A good Certified Financial Planner can find workarounds for retiring and retired clients. For example, by making Roth conversions during low tax rate years before death, you can leave more tax-friendly IRAs to the kids. This change only applies to IRAs inherited after January 1, 2020. And, the Act exempts surviving spouses, minor children, and individuals who are not more than 10 years younger than the decedent.

If any of these changes can potentially impact your existing retirement plans, be sure to check with your financial advisor for a re-evaluation. Besides what is in this summary, many nuances exist that could be even more beneficial to you.

Claiming ‘Other Dependent’ Tax Credit

By Bob Palechek, CPA | October 11, 2019

Tax Credit for Other Dependents: Tests and Tips

Tax preparers are seeing more and more people caring for their adult children or aging parents and want to claim the ‘Other Dependent’ tax credit. Let’s take a closer look at how it works.

Starting in the tax year 2018, the Tax Cuts and Jobs Act (TCJA) brought with it some good news related to taking the tax credit on other dependents who cannot be claimed for the Child Tax Credit. The new tax credit is valued at $500, plus possibly dependent care expenses. However, this is the tax code so – no surprise – a series of ‘tests’ must first be satisfied.

Tests You Must Pass to Claim a Dependent

There is really only one test you must pass to be able to claim a dependent: you cannot be claimed simultaneously as a dependent by someone else. All other tests fall upon the person who you want to take as a dependent.

Tests Your Dependent Must Pass for You to Claim Them

Assuming you are qualified to claim a dependent, then your child (or another qualifying person) must pass seven tests. For simplicity, we will refer to this person as ‘the child.’

  • Relationship Test
    • Son, daughter or a descendant of them.
    • Brother, sister or a descendant of them.
    • Parents, grandparents, siblings of parents or in-laws can also qualify as a qualifying relative.
    • A person not related to you in any way can still be claimed as your qualifying relative if they lived with you the entire year.
  • Age Test
    • Below age 19.
    • Below age 24 and a full-time student.
    • Any age and permanently and totally disabled. An individual is considered ‘permanently and totally disabled’ if he or she meets Social Security’s requirements as being unable to engage in any substantial gainful activity because of any medically determinable physical or mental impairment that can be expected to last for a continuous period of at least 12 months. A physician should substantiate the impairment. It’s a good idea to get a note from your doctor and keep it in your tax file.
  • Residency Test: The child must live with you for at least half of the year. Temporary absences due to illness, education, etc., are not considered.
  • Nationality Test: The child must be either:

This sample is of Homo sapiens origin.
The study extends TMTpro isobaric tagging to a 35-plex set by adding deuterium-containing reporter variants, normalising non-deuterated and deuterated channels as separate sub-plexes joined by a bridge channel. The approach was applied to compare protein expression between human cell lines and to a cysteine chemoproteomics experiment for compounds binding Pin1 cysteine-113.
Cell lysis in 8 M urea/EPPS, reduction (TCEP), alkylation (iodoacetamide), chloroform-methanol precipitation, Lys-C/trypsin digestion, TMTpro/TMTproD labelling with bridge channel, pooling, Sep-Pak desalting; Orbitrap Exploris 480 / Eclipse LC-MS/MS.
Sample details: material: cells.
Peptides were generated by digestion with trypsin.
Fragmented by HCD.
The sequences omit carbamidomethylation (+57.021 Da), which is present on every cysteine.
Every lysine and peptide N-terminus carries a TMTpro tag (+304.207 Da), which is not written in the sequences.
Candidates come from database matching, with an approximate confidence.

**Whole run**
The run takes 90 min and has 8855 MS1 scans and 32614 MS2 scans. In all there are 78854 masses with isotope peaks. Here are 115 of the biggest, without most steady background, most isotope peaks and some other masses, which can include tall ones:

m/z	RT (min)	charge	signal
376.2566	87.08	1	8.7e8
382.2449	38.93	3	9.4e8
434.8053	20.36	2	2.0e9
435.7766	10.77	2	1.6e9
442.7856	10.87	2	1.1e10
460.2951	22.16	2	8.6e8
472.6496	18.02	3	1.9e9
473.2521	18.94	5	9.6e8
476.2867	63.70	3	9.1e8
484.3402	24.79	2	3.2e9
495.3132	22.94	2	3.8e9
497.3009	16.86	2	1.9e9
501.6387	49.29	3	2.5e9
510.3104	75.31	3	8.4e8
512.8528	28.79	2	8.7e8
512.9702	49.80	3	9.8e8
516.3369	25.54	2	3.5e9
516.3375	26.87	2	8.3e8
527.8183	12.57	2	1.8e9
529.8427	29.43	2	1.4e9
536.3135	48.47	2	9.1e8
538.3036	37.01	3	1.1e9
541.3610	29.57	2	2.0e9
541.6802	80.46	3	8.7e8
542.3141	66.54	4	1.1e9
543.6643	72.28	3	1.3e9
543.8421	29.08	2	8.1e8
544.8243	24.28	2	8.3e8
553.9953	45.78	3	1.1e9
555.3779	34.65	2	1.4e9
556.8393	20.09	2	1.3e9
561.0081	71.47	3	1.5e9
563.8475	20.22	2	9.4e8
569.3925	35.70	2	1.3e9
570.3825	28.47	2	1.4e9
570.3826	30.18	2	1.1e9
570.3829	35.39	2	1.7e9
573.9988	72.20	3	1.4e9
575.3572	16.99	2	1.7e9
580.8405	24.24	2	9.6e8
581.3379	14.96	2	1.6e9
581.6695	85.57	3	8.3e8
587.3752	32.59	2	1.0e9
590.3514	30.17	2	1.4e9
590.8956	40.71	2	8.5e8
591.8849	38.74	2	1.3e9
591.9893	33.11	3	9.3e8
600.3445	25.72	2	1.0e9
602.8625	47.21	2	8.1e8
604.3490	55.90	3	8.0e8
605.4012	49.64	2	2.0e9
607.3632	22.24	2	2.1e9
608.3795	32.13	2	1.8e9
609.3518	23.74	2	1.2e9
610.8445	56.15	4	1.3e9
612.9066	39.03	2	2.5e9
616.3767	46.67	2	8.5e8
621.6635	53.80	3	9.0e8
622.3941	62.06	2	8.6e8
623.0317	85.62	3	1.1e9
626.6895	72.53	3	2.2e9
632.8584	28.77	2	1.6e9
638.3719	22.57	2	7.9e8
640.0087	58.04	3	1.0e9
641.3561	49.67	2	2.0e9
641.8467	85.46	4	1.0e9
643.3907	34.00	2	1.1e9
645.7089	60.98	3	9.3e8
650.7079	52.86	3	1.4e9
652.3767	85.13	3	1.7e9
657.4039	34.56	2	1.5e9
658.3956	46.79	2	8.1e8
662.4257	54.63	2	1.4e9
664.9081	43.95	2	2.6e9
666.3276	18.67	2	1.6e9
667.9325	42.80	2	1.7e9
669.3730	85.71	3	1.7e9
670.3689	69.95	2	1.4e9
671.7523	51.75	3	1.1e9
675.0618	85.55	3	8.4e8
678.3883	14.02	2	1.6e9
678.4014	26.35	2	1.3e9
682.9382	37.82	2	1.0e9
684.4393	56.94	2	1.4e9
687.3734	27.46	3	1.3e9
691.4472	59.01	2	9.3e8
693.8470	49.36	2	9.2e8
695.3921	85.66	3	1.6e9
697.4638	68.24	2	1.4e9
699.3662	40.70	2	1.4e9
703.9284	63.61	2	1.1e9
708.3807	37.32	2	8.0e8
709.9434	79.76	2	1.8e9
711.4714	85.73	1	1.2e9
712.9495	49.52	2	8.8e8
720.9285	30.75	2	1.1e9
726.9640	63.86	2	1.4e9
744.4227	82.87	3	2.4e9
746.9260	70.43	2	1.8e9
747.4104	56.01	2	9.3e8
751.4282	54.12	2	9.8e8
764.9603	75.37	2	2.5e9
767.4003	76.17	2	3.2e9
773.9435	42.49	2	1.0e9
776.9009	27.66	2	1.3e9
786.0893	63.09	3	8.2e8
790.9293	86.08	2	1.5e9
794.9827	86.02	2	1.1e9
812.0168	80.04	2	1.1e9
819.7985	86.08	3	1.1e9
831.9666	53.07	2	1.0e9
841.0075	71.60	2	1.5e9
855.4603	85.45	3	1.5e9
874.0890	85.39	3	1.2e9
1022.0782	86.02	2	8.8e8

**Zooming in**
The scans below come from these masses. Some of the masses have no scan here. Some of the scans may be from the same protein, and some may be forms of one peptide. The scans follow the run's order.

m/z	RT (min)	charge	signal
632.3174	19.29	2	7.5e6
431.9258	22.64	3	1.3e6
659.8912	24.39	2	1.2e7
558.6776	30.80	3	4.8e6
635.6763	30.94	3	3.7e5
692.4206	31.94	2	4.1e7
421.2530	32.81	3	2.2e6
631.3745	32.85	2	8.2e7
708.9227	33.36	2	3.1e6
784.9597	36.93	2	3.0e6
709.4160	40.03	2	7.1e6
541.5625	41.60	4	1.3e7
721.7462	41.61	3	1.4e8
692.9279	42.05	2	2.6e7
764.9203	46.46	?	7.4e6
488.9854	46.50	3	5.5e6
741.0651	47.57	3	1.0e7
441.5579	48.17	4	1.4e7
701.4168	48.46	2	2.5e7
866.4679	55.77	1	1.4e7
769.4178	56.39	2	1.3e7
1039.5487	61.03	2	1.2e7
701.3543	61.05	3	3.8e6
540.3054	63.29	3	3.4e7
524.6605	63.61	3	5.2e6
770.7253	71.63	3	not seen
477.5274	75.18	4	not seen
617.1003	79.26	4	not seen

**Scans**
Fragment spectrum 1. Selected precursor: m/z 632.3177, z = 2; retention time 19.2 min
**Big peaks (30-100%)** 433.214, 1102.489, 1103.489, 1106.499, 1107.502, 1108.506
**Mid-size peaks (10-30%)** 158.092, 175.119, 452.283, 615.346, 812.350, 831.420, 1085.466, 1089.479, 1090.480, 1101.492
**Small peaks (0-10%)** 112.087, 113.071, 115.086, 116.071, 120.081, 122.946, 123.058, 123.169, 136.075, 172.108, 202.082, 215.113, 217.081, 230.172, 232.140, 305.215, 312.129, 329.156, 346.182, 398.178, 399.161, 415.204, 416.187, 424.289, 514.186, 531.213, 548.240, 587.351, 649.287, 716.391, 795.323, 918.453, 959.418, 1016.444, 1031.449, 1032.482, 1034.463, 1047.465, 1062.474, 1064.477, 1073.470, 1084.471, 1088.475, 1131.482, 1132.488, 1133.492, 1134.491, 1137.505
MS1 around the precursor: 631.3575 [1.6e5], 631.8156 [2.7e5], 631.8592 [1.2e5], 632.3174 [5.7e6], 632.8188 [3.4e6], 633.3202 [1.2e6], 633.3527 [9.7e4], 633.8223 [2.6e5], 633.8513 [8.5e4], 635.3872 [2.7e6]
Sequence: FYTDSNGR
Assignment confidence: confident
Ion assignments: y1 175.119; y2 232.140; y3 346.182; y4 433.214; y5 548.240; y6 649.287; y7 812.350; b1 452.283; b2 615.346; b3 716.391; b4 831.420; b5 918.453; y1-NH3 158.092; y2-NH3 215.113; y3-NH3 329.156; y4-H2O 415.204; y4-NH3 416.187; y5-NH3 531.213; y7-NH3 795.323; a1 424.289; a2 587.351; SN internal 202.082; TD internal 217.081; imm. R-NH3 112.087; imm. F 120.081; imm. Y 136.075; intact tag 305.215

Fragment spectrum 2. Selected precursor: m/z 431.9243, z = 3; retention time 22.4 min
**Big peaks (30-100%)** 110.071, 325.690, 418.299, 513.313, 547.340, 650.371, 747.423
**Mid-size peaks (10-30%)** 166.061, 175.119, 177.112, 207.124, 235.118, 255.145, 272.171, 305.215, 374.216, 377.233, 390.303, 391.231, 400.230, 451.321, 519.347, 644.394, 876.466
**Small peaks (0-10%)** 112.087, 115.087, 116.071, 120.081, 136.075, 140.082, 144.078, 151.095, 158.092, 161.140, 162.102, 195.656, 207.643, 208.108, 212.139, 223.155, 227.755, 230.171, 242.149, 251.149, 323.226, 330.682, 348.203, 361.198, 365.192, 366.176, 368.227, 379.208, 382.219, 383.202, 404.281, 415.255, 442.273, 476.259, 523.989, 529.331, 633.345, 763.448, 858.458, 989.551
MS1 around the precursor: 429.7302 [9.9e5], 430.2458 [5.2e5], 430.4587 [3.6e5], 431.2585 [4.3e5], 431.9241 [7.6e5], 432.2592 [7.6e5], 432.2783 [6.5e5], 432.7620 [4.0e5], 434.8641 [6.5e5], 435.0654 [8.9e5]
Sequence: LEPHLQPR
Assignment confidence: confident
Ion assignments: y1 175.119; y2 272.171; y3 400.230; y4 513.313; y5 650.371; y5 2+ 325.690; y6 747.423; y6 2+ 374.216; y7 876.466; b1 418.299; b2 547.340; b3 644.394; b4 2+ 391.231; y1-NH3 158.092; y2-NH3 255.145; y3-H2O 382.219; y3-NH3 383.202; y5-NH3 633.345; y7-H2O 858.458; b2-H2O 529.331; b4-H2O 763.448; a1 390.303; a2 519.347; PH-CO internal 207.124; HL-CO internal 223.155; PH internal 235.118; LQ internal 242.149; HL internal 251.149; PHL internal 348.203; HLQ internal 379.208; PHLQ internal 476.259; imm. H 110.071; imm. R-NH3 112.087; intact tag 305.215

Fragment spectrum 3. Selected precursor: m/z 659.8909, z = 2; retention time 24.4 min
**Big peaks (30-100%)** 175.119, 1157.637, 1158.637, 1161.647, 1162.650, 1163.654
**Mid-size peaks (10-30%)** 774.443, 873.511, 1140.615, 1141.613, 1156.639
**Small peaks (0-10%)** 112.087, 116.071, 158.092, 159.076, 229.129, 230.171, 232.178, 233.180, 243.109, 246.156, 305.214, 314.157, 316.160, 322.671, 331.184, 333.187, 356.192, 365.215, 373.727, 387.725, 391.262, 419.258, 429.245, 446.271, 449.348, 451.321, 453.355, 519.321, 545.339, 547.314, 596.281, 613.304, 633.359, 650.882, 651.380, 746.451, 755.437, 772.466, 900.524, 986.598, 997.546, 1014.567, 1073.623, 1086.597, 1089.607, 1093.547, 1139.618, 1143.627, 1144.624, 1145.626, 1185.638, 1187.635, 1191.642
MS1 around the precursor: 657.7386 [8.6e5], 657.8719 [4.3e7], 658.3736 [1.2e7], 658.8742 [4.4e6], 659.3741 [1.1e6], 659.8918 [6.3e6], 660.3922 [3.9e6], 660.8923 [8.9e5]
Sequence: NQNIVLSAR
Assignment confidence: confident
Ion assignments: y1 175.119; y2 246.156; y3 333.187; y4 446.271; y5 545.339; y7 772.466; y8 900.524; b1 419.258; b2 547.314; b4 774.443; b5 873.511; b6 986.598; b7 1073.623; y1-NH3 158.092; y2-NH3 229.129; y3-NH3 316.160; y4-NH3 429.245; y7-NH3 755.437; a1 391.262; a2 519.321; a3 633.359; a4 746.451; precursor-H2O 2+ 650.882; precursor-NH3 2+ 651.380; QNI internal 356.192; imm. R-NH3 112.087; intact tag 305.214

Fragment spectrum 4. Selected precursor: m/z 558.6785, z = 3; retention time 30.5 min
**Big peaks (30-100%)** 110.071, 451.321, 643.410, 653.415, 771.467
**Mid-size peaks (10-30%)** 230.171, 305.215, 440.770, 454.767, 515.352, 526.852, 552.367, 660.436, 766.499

• A U.S. citizen, national or resident alien.
  • A resident of Canada or Mexico.
  • Support Test: The child cannot be providing more than half their support (scholarships, whether taxable or not, are not included in this).
  • Joint Return Test: The child cannot be filing a Married Filing Jointly return with a spouse (unless they are only doing so to claim a refund of tax withheld).
  • Tie-breaker Rules: If the child is a dependent of more than one person (as in the case of divorced parents), the tie-breaker rules will need to be followed.

While most of these tests are pretty straightforward, the Support Test warrants a little more discussion.

How to Determine the ‘Support’ Aspect

Determining the ‘support’ aspect of the qualifying tests for the ‘Other Dependent’ tax credit follows a specific process:

  • Total up all the expenses the child has (not their income). Include all of the following that they would be paying if they lived on their own:
    • Shelter, including rent at fair market value, utilities, repairs. Do not include your mortgage, property tax or insurance.
    • Medical and dental expenses above and beyond what is being paid by insurance.
    • Educational costs.
    • Other, such as travel and recreation.
  • Next, identify who is paying for which of the above: you or the child? All sources of income, even those excludable from taxable income, are included. For example, they would consider Social Security disability benefits if they are using them to cover their expenses. Also, you would include tax-exempt interest income and payments received under a state Medicaid program if you are using them to cover the child’s expenses.
  • It’s important to remember that you are identifying what source of money is actually being used to pay the expenses. If you have decided as a family that the child will put their disability income away into savings and that you will cover all of their living expenses, then none of their disability is considered support.
  • When you total up all of the child’s expenses, if you are covering more than half of their support, then the Support Test has been met.

How to Handle the Cost of Shelter

It is usually beneficial to charge the child rent because doing so will maximize their Social Security disability benefit. If you don’t, the value of the fair market rent they are not paying will be considered income to them and will be included in their income and resources for benefit amount purposes.

Rental income received from your child – or anyone – must be reported on your tax return. Where it goes on the return, however, makes a big difference in how and what can be reported.

Rent at fair market value – This is the amount of rent most people would pay in your area for the space provided. Amounts will vary greatly depending on whether you are renting the child a guesthouse, a basement or perhaps just a bedroom. If you are renting at fair market value, then you are deemed to be conducting business in pursuit of profit. Business income of the rental type is reported on Schedule E.